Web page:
Magnetic reconnection is a phenomenon of nature in which magnetic field lines change their topology in plasma and convert magnetic energy to particles by acceleration and heating. It is one of the most fundamental processes at work in laboratory and astrophysical plasmas. Magnetic reconnection occurs everywhere: in solar flares; coronal mass ejections; the earth’s magnetosphere; in the star forming galaxies; and in plasma fusion devices.
Magnetic reconnection (henceforth called "reconnection") refers to the breaking and reconnecting of oppositely directed magnetic field lines in a plasma. In the process, magnetic field energy is converted to plasma kinetic and thermal energy.
Three teams led by scientists at the U.S. Department of Energy’s (DOE) Princeton Plasma Physics Laboratory (PPPL) have won major blocks of time on two of the world’s most powerful supercomputers. Two of the projects seek to advance the development of nuclear fusion as a clean and abundant source of energy by improving understanding of the superhot, electrically charged plasma gas that fuels fusion reactions.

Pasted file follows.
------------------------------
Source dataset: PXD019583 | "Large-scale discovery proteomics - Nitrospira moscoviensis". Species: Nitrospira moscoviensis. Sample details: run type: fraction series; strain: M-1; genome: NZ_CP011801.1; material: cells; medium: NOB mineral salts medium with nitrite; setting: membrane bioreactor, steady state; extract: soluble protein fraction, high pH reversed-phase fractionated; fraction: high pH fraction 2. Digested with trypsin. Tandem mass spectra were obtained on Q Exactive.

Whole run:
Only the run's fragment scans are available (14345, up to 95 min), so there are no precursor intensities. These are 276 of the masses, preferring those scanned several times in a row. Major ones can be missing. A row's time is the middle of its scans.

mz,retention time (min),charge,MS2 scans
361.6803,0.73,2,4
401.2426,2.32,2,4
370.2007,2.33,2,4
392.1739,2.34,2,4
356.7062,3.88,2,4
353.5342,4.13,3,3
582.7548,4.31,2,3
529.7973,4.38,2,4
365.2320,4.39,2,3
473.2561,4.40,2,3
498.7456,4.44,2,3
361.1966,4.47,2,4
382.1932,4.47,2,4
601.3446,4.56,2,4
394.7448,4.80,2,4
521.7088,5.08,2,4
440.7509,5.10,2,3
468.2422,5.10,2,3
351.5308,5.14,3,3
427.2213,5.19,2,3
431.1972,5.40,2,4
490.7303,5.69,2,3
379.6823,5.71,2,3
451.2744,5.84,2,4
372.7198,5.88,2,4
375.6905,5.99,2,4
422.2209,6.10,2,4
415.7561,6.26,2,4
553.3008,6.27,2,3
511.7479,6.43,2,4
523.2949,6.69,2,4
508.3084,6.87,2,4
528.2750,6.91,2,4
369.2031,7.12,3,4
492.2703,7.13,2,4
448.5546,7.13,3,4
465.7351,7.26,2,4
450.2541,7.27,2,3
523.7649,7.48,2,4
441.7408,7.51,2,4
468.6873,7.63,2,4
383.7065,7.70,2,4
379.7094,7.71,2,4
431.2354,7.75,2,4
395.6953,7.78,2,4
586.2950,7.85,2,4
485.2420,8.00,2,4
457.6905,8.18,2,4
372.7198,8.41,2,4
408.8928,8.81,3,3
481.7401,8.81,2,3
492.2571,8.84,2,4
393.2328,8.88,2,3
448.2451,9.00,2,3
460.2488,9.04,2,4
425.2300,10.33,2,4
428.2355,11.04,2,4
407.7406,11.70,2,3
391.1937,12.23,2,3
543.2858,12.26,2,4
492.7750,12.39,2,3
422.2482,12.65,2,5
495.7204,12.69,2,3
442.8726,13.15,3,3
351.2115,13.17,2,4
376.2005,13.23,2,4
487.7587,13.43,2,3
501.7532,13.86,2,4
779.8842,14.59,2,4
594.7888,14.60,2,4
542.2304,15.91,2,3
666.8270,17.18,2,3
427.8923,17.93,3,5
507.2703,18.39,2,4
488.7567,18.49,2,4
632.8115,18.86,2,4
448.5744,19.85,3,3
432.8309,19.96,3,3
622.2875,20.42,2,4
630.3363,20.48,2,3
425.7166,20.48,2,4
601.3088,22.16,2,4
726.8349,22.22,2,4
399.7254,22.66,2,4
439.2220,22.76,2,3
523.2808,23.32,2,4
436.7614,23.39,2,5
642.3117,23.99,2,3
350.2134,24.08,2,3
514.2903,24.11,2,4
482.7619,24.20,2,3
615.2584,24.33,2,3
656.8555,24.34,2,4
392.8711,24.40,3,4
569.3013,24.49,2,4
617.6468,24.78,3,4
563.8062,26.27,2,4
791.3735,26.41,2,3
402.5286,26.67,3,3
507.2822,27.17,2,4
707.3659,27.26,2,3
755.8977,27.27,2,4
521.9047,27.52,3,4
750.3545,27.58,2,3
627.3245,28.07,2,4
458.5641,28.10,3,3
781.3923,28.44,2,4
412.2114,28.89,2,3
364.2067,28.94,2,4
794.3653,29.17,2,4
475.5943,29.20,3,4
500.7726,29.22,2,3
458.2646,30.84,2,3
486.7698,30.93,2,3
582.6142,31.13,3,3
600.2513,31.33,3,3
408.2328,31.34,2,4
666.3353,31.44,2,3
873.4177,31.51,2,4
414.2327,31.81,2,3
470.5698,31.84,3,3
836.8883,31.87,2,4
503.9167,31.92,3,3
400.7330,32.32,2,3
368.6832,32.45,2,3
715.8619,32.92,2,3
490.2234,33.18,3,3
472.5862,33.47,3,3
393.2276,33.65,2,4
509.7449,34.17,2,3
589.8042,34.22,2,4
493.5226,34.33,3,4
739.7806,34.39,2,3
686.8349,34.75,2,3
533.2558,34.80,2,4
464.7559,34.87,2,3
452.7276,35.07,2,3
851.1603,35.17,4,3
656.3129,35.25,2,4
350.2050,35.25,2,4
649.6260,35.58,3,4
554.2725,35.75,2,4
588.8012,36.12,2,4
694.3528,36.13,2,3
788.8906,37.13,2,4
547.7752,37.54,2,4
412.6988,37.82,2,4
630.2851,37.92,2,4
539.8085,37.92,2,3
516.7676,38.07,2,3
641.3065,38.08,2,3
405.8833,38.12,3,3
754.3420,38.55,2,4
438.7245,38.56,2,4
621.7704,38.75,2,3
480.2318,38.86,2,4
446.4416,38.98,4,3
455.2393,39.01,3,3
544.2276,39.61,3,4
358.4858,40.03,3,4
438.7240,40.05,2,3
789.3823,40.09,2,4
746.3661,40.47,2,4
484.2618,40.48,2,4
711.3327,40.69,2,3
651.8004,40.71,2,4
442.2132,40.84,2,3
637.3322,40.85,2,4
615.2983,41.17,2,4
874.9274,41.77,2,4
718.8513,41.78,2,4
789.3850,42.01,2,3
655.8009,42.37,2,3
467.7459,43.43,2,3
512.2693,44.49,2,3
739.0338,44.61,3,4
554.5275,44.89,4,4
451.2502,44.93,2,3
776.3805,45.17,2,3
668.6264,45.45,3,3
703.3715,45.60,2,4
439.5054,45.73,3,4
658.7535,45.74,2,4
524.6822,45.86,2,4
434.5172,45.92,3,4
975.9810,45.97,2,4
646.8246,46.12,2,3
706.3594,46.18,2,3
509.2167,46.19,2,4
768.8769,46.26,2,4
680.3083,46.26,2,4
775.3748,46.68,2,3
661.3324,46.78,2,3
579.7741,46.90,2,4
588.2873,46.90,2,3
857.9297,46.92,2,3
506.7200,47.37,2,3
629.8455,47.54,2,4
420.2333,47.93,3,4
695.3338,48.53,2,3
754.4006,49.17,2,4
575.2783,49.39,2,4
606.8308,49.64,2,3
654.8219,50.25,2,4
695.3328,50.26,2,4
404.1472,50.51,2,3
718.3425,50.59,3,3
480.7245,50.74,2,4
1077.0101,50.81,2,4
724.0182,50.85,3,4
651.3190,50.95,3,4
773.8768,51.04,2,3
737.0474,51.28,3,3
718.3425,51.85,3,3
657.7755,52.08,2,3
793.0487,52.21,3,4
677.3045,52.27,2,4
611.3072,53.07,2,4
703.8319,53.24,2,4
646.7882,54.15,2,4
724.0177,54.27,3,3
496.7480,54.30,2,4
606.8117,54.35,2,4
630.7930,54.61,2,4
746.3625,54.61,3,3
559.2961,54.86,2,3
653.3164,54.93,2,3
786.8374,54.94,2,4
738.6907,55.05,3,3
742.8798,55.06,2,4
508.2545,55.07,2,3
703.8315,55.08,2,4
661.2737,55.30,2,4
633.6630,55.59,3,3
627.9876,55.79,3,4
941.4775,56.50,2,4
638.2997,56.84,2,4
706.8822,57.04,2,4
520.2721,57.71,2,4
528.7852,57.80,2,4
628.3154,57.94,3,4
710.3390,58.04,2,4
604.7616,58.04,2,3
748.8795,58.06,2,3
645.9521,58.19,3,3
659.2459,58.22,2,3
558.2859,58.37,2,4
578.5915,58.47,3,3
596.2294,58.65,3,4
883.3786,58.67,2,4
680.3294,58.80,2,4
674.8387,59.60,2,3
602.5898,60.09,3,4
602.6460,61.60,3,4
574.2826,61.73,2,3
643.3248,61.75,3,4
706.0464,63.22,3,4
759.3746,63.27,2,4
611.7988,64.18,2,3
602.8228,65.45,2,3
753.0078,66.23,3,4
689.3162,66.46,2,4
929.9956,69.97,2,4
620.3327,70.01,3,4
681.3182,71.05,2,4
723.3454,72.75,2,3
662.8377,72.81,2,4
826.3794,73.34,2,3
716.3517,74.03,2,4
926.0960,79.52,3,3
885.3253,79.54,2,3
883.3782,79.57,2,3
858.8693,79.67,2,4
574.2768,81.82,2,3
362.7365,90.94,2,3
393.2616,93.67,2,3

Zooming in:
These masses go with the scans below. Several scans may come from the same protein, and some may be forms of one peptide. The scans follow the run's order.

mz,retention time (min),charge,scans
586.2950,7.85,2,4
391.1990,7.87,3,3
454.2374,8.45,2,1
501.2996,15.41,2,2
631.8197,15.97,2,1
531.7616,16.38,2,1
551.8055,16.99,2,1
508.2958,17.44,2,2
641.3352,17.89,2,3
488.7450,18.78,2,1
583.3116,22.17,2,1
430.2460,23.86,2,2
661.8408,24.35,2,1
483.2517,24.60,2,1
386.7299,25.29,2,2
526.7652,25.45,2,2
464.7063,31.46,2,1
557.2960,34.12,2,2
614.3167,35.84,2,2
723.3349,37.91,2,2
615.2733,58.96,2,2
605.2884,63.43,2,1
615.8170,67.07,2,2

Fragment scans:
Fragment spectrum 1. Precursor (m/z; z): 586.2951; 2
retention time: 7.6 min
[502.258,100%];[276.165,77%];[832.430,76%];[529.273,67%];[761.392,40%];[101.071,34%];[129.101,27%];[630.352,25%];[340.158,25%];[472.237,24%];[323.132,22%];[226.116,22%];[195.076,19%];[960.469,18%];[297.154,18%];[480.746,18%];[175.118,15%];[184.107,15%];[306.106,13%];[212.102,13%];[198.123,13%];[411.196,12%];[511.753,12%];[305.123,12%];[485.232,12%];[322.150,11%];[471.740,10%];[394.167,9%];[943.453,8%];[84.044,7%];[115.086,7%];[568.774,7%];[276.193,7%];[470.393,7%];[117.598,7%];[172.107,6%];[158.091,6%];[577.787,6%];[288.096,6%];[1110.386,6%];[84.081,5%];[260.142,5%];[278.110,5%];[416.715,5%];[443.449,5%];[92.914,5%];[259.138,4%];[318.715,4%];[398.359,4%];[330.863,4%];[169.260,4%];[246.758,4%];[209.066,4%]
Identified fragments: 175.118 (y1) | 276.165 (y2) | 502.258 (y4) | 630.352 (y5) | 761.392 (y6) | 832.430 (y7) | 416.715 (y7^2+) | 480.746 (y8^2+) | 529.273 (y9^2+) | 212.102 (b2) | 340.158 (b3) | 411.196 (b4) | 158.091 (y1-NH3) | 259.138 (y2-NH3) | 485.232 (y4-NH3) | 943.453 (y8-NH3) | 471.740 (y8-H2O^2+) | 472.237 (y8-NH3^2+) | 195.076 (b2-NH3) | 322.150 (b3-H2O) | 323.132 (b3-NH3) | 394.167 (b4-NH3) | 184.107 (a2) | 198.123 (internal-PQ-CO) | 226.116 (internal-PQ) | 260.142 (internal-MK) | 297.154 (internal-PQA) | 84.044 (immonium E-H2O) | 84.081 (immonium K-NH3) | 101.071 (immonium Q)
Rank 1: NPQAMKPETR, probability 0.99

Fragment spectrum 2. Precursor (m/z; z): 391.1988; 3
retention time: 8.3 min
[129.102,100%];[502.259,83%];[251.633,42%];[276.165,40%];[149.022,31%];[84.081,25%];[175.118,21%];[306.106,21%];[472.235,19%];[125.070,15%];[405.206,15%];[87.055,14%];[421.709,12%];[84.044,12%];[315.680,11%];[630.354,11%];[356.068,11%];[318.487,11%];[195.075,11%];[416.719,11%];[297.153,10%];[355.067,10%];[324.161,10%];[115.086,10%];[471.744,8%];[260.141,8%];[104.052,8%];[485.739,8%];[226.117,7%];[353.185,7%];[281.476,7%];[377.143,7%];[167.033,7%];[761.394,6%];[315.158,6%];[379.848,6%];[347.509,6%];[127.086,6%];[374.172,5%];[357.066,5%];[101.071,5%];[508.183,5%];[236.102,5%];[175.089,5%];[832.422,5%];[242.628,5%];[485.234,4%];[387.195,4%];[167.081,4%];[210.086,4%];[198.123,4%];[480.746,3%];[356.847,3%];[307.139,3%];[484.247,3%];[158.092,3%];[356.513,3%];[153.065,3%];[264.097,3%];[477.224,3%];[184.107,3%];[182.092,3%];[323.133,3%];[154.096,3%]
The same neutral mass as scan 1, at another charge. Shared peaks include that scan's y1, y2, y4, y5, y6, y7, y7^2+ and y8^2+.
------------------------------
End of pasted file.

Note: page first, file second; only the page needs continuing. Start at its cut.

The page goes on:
Masaaki Yamada is a Distinguished Laboratory Research Fellow and the Head of the Magnetic Reconnection Experiment (MRX) research program. He is also a co- principal investigator of the Center for Magnetic Self-Organization in Laboratory and Astrophysical Plasmas, a Physics Frontier Center established by the National Science Foundation (NSF).
More than 70 researchers from around the world gathered at Princeton University May 23-25 for the 2012 U.S.-Japan Workshop on Magnetic Reconnection. PPPL physicist Hantao Ji chaired the international workshop, which was the twelfth since 1998 and the third to be held at Princeton. The event featured more than 55 papers, including two presented by Ji and Masaaki Yamada, who directs PPPL’s Magnetic Reconnection Experiment.
Princeton Plasma Physics Laboratory is a U.S. Department of Energy national laboratory managed by Princeton University.
© 2021 Princeton Plasma Physics Laboratory. All rights reserved.